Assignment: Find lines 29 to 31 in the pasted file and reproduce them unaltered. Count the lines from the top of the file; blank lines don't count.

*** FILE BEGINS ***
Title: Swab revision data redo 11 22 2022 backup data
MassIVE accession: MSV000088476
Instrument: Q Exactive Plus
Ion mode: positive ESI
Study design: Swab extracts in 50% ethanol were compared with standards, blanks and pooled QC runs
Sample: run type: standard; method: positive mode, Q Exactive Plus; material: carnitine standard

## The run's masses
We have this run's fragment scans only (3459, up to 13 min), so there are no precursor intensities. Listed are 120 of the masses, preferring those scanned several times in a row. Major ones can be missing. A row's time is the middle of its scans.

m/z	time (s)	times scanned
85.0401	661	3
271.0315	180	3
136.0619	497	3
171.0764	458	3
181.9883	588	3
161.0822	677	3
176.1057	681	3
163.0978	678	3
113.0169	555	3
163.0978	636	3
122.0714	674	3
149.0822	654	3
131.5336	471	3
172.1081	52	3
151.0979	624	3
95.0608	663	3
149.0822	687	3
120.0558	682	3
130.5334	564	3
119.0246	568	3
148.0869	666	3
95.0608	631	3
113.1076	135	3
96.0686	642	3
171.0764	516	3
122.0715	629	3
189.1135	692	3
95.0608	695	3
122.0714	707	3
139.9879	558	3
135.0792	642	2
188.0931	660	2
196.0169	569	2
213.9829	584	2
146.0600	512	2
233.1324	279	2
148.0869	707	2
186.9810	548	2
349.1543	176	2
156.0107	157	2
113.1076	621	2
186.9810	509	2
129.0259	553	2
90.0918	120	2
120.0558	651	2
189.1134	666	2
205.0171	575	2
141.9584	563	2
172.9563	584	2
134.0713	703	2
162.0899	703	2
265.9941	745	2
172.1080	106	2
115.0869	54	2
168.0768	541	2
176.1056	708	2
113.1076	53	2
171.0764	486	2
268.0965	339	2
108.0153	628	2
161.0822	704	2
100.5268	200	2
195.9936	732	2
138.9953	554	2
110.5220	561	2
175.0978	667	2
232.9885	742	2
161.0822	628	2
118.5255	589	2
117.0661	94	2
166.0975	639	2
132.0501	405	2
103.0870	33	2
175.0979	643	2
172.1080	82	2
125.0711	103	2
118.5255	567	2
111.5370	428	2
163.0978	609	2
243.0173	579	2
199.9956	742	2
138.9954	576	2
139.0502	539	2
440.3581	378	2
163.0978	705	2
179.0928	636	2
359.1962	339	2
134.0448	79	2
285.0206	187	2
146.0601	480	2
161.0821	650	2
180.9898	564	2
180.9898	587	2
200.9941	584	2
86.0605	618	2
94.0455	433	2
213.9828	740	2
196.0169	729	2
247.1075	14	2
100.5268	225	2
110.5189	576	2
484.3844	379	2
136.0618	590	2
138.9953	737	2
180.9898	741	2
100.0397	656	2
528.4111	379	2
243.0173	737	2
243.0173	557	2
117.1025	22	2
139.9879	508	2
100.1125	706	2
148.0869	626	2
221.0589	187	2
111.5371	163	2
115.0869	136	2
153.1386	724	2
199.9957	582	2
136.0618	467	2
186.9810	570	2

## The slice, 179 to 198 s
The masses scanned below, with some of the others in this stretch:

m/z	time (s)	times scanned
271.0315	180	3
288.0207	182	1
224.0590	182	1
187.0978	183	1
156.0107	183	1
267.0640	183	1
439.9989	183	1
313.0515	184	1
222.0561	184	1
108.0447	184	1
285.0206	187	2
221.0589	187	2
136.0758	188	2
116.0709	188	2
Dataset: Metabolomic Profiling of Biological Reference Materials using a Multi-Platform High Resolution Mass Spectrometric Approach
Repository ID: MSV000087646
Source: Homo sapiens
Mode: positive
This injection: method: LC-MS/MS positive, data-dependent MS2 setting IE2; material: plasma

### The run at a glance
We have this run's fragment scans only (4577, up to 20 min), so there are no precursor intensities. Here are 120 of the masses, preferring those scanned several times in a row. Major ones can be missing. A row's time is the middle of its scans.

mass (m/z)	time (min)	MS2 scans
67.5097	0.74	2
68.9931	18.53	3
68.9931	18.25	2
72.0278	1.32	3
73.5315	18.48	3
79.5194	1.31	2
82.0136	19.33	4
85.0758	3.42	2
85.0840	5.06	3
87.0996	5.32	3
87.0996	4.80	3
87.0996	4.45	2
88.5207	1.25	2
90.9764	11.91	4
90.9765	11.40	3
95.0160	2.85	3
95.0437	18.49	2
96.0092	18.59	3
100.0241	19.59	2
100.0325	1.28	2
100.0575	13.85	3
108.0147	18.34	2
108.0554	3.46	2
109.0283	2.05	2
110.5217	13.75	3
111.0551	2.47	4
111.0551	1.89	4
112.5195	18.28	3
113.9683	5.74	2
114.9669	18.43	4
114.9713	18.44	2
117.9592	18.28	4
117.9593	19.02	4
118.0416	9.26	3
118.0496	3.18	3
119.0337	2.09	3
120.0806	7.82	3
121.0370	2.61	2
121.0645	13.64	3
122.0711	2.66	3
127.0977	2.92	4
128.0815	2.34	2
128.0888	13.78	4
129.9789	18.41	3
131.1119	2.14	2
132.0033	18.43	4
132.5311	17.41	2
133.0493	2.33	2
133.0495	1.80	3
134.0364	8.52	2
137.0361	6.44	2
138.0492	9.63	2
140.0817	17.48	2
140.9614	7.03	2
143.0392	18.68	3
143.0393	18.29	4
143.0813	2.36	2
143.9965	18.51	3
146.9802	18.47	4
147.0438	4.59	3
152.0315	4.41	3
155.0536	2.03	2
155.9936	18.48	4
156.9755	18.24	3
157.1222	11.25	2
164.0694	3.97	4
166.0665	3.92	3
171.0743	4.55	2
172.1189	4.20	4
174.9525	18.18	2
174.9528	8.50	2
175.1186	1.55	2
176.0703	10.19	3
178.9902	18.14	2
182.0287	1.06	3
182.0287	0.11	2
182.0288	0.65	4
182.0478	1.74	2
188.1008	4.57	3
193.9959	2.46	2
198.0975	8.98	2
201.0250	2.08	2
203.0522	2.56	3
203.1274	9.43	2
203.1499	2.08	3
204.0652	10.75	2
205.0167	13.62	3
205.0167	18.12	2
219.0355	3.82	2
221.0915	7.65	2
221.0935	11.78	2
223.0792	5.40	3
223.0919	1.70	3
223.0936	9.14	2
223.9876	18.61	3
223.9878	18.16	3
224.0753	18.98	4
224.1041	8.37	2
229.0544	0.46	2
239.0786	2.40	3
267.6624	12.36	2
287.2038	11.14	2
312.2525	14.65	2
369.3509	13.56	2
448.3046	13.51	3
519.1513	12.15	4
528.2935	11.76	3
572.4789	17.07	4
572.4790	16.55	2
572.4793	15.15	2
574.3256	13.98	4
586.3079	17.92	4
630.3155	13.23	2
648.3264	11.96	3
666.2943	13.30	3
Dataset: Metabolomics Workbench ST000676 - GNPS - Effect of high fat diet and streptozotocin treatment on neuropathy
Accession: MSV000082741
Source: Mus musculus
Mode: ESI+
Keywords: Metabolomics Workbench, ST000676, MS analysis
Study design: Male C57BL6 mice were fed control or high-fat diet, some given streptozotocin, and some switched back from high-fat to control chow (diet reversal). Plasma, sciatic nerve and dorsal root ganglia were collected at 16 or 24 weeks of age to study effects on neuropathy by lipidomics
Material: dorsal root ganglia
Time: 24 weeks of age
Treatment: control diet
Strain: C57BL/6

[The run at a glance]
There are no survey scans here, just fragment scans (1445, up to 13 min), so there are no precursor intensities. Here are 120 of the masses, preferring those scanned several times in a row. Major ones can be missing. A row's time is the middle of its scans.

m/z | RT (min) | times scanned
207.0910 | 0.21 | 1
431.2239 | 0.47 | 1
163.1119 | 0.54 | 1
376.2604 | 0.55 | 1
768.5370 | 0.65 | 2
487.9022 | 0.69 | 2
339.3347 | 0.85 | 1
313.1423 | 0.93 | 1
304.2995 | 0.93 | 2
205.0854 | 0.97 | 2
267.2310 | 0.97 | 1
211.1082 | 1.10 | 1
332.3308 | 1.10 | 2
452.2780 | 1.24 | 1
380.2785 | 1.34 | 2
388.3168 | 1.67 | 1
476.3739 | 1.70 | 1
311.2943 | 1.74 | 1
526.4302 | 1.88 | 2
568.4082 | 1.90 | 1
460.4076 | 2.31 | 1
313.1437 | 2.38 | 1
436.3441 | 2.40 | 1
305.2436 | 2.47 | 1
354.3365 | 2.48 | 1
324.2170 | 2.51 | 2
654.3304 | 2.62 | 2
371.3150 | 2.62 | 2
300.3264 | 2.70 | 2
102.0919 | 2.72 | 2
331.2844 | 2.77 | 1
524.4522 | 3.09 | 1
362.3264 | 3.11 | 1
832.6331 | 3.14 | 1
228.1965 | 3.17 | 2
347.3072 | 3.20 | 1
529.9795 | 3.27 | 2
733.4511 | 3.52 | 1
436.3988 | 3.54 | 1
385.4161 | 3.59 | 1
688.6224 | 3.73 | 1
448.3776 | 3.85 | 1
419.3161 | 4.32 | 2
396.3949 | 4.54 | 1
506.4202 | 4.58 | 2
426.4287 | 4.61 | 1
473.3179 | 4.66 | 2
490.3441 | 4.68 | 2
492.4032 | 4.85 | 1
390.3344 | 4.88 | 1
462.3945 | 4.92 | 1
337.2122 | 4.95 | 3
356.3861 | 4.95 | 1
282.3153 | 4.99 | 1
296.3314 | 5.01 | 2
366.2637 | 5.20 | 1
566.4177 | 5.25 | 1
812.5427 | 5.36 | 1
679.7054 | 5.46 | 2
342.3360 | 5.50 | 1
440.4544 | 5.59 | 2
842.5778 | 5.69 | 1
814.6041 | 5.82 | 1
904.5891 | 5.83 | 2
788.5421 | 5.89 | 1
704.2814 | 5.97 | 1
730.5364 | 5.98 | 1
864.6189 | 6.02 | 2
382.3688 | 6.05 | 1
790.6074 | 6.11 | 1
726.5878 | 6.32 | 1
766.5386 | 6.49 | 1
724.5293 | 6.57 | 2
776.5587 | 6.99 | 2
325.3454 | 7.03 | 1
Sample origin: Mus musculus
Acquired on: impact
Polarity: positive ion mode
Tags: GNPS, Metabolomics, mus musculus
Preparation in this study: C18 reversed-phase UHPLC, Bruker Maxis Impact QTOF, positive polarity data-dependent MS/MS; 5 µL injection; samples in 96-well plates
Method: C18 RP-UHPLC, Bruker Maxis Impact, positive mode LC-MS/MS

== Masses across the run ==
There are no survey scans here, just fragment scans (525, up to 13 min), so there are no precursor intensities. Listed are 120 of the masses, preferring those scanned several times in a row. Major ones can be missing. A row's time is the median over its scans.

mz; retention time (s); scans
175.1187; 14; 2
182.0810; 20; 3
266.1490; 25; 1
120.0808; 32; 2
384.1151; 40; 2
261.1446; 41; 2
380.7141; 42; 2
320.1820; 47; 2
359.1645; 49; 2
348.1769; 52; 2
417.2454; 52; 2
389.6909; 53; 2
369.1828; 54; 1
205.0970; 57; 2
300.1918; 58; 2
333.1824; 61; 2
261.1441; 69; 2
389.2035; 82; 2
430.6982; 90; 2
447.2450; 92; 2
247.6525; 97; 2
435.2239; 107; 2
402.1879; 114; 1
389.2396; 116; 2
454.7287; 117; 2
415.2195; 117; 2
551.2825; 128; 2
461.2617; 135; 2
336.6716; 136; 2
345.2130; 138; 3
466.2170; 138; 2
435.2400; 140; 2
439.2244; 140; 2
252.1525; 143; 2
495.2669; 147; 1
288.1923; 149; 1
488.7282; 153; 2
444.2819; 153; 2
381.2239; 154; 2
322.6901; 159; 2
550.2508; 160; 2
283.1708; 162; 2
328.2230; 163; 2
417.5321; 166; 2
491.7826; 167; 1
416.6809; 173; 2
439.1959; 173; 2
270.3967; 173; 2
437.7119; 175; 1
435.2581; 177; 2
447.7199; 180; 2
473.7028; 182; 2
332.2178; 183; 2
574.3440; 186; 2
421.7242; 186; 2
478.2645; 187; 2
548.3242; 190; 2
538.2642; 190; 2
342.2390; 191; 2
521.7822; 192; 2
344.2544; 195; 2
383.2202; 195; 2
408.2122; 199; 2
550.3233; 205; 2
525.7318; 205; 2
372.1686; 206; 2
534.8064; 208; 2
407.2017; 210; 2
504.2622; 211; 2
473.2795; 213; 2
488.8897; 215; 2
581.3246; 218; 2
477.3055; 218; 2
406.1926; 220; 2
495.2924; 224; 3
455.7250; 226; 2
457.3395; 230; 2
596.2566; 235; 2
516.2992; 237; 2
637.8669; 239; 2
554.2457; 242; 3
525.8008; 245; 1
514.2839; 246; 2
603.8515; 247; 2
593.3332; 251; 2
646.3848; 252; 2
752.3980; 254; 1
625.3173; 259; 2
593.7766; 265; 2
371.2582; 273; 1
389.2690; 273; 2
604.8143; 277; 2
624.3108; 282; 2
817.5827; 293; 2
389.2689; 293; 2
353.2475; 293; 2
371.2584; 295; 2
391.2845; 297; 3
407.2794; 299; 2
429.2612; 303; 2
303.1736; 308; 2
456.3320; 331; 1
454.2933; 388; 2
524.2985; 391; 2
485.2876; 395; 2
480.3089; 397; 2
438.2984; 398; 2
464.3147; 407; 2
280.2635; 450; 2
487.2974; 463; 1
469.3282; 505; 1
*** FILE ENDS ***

119.0246	568	3
148.0869	666	3
95.0608	631	3